The results and implications of Alan Tyson’s work on Mozart have had a profound impact on virtually every aspect of research on this composer: biography, chronology of compositions, working methods, stylistic analysis. Central, perhaps, are Tyson’s discoveries on chronology: time and again he has proved that datings, often of large, well-known works, that have been accepted for generations are not only erroneous but based on little more than speculation. This book assembles his major articles, previously scattered through magazines, journals, and festschrifts, plus two unpublished pieces, into a treasure trove for musicologists and music lovers.
Tyson’s investigations, using primarily paper analysis, span Mozart’s entire career and the full range of genres—string quartets, operas, choral music, keyboard music, concertos, and symphonies. He goes into the genesis of major works such as Cosi fan tutte, the “Prague” Symphony, the Piano Sonata K.333, the “Haydn” quartets, and La clemenza di Tito. His conclusions about chronology bear directly on biographical questions and current accounts of Mozart’s stylistic development as well as his compositional methods. We learn here, for example, that the “first” horn concerto was in fact Mozart’s last, and that he did not even complete the second movement, which was finished after his death by his pupil Süssmayr. The writing (and, in some cases, rewriting) of his later operas such as Figaro and Cosi fan tutte also lends itself to investigation by the same techniques; this is resulting in the rediscovery of some lost measures and little-known variant versions of arias.
Tyson’s style is clear and elegant, and the originality of his work and the soundness of his inferences make this book a pleasure.
This elegantly written and beautifully presented book is, in sum, the most important contribution to Mozart scholarship for many years and must set us thinking afresh about the man and the music.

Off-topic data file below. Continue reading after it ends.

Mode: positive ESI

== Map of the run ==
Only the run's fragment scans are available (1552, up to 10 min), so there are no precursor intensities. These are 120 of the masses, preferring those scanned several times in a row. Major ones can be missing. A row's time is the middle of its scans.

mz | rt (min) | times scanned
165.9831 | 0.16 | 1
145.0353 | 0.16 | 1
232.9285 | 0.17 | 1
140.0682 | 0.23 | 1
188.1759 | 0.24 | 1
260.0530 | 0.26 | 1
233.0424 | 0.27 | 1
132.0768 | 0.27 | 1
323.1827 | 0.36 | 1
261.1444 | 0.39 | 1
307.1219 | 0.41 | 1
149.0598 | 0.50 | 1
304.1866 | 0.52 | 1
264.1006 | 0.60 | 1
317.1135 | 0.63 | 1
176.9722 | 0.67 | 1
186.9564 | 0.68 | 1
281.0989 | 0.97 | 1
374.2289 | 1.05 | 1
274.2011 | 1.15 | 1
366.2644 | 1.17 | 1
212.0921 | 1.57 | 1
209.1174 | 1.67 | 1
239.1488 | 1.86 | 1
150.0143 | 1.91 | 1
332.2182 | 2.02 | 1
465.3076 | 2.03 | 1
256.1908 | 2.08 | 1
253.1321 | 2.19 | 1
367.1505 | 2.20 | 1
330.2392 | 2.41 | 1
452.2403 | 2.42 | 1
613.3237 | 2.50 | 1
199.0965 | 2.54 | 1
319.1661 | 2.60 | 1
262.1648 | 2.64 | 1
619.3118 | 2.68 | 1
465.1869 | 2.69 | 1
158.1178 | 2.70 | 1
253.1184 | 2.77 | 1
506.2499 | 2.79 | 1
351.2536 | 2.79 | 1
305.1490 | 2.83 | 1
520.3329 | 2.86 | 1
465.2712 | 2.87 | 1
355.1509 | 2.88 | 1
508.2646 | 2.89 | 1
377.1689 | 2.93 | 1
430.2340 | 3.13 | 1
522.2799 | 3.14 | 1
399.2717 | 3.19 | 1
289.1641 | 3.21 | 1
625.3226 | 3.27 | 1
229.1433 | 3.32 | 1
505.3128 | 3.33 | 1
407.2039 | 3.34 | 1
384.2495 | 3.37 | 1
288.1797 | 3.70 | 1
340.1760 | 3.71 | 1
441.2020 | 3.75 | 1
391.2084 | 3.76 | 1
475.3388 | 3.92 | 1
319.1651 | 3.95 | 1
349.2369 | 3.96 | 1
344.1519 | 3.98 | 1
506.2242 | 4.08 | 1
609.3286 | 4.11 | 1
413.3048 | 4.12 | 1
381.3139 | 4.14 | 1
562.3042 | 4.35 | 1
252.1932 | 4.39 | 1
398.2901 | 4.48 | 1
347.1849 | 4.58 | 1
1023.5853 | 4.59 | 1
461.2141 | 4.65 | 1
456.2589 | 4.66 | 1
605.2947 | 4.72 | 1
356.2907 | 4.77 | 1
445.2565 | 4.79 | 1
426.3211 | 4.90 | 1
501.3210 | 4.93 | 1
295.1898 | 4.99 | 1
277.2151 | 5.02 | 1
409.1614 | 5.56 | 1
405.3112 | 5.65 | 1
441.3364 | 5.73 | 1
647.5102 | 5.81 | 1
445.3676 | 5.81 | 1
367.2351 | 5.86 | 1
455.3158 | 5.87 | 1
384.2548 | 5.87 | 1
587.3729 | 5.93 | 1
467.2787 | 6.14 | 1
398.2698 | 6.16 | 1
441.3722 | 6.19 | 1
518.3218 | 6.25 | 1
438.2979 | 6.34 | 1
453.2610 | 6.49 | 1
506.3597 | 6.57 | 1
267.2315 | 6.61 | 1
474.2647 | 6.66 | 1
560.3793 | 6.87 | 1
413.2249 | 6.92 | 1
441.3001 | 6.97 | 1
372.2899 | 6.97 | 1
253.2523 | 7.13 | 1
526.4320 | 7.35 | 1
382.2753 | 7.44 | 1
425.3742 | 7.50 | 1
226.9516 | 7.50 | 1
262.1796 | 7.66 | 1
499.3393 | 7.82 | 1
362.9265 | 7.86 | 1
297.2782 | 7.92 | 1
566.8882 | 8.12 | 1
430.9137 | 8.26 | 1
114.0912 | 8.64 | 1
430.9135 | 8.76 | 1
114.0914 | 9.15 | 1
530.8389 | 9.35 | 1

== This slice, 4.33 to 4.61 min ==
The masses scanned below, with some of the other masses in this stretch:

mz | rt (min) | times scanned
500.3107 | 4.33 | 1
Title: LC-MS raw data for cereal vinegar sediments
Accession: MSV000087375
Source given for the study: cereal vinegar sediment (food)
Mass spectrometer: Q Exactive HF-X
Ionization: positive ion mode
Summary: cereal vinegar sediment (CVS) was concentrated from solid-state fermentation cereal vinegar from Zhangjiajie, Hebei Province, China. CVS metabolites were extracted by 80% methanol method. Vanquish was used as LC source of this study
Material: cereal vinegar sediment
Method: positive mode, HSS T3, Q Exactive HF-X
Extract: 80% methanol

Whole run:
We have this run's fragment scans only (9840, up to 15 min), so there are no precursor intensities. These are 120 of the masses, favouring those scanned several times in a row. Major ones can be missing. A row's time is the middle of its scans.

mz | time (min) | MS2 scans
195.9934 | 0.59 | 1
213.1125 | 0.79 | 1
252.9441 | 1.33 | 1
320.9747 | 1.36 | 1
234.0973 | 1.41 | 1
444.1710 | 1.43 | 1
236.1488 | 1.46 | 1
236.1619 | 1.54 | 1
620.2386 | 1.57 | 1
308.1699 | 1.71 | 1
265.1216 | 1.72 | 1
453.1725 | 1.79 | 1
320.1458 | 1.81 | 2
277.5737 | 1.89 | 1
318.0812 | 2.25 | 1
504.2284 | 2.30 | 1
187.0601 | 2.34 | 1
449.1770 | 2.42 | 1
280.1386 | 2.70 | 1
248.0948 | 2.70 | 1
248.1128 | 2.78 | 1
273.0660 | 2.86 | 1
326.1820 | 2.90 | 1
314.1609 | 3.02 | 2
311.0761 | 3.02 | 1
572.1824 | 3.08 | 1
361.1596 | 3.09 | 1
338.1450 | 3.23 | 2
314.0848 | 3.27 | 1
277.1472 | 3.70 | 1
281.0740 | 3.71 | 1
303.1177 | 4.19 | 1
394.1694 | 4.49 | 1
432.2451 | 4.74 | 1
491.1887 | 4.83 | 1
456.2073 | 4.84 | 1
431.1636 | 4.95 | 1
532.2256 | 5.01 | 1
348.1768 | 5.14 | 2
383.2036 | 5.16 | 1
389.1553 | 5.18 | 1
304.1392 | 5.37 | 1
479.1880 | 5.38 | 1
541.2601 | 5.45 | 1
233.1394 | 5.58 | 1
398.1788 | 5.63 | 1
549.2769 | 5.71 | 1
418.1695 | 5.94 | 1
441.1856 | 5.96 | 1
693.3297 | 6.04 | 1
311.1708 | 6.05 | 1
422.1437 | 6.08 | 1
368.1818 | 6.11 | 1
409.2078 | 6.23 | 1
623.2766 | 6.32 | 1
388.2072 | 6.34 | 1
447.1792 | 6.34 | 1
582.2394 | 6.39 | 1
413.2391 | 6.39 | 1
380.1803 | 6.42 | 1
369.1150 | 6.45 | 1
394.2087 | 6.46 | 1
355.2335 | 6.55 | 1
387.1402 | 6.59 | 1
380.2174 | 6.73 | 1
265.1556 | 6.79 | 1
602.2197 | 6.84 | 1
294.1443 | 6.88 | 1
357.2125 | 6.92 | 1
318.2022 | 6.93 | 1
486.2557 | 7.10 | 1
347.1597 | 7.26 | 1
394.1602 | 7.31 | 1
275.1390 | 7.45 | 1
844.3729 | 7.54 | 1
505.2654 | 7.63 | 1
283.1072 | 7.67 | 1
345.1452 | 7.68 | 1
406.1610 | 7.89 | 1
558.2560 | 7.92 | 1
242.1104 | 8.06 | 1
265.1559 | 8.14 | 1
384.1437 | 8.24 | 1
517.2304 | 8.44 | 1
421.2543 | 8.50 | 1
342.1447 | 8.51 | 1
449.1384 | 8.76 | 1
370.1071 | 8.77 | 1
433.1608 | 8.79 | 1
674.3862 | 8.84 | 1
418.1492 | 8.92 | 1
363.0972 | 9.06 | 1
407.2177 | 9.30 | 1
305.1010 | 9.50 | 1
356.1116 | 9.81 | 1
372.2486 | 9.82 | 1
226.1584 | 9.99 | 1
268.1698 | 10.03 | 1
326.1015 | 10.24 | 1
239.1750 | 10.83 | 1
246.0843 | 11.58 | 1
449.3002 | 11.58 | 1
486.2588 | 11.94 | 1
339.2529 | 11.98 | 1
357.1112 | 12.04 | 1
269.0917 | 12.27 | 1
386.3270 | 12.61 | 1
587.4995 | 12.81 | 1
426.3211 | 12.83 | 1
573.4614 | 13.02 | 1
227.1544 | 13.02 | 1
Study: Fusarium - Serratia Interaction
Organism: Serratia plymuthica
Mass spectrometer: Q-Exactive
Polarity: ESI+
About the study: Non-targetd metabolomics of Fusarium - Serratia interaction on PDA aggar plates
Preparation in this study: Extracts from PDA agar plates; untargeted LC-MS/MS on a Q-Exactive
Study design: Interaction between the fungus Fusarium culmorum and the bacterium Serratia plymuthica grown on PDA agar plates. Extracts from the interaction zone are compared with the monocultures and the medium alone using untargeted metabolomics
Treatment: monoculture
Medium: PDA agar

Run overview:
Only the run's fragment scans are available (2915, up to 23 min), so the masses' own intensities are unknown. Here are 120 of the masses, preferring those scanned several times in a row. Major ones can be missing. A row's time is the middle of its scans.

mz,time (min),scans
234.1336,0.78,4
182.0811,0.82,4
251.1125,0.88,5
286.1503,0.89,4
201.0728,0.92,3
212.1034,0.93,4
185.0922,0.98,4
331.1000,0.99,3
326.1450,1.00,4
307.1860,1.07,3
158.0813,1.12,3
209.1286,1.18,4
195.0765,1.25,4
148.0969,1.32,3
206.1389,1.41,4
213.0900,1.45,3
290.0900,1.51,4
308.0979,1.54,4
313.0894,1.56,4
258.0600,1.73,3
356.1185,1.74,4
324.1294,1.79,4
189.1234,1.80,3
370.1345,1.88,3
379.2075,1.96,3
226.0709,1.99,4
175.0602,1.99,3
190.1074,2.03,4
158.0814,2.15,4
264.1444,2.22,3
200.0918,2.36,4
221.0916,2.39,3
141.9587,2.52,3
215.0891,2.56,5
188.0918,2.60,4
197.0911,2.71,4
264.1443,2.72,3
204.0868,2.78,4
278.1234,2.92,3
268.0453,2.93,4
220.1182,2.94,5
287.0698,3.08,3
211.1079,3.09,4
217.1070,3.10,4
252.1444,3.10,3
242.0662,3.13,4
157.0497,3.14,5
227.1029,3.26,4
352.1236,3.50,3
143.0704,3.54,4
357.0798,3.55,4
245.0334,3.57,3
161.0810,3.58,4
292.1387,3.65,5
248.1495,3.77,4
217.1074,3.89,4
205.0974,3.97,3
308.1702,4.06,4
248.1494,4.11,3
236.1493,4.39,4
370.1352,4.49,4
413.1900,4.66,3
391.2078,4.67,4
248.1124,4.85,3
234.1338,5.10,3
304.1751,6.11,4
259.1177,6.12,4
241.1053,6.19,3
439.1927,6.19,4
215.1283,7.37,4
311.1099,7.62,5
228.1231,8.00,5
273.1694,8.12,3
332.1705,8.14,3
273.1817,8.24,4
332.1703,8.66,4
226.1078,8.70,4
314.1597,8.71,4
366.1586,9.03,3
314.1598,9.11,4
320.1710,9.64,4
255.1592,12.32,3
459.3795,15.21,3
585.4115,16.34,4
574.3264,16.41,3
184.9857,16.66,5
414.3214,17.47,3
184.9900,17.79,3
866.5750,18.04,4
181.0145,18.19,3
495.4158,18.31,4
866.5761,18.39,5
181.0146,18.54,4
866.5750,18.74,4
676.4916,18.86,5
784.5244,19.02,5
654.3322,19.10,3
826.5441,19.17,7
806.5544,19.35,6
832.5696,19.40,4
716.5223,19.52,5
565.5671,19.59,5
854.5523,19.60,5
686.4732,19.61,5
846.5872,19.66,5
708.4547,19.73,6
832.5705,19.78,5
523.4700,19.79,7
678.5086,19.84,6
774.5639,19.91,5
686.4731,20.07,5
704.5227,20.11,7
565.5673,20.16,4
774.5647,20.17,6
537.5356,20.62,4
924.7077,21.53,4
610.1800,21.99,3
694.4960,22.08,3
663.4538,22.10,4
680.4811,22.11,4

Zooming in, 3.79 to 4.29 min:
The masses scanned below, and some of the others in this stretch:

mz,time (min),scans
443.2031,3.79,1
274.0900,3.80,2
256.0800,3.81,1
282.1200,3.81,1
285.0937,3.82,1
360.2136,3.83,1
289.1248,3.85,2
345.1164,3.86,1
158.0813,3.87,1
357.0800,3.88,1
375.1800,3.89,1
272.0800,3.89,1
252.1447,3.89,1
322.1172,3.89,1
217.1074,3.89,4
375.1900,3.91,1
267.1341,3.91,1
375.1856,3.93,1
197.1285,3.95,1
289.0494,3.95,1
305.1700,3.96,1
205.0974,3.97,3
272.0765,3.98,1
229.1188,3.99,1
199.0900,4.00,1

[These] meticulous studies of the surviving material have revolutionized several aspects of our understanding of Mozart’s working methods. Tyson’s Mozart is thrilling as a collection of primary research which hints at a new picture of how Mozart composed… He has brilliantly solved the long-standing puzzle of Mozart’s ‘first’ horn concerto, showing that it was completed by Süssmayr after the composer’s death using a plainsong theme of lamentation… On such painstaking work is advancing scholarship based.
Alan Tyson is quite simply the calm, supremely competent expert. His treatise, which explicates how to read Mozart’s manuscripts by mastering such tricky matters as watermarks, paper quality and handwriting, is…a model of lucidity, and indeed fascination… No doubt we are…closing in on the real Mozart.
Some of the most striking material…shows not only that Mozart did far more sketching than mythology has suggested, but that it was normal for him to stop composition in the middle of a piece, only to pick it up months, or even years, later… The picture that emerges [is] of Mozart at work on a number of unfinished ‘canvases,’ with earlier, uncompleted fragments as possible resources for new ones… This attractively written book contains references to over 400 Mozart compositions and is an important contribution to musical scholarship.
- 391 pages
- 6-1/8 x 9-1/4 inches
- Harvard University Press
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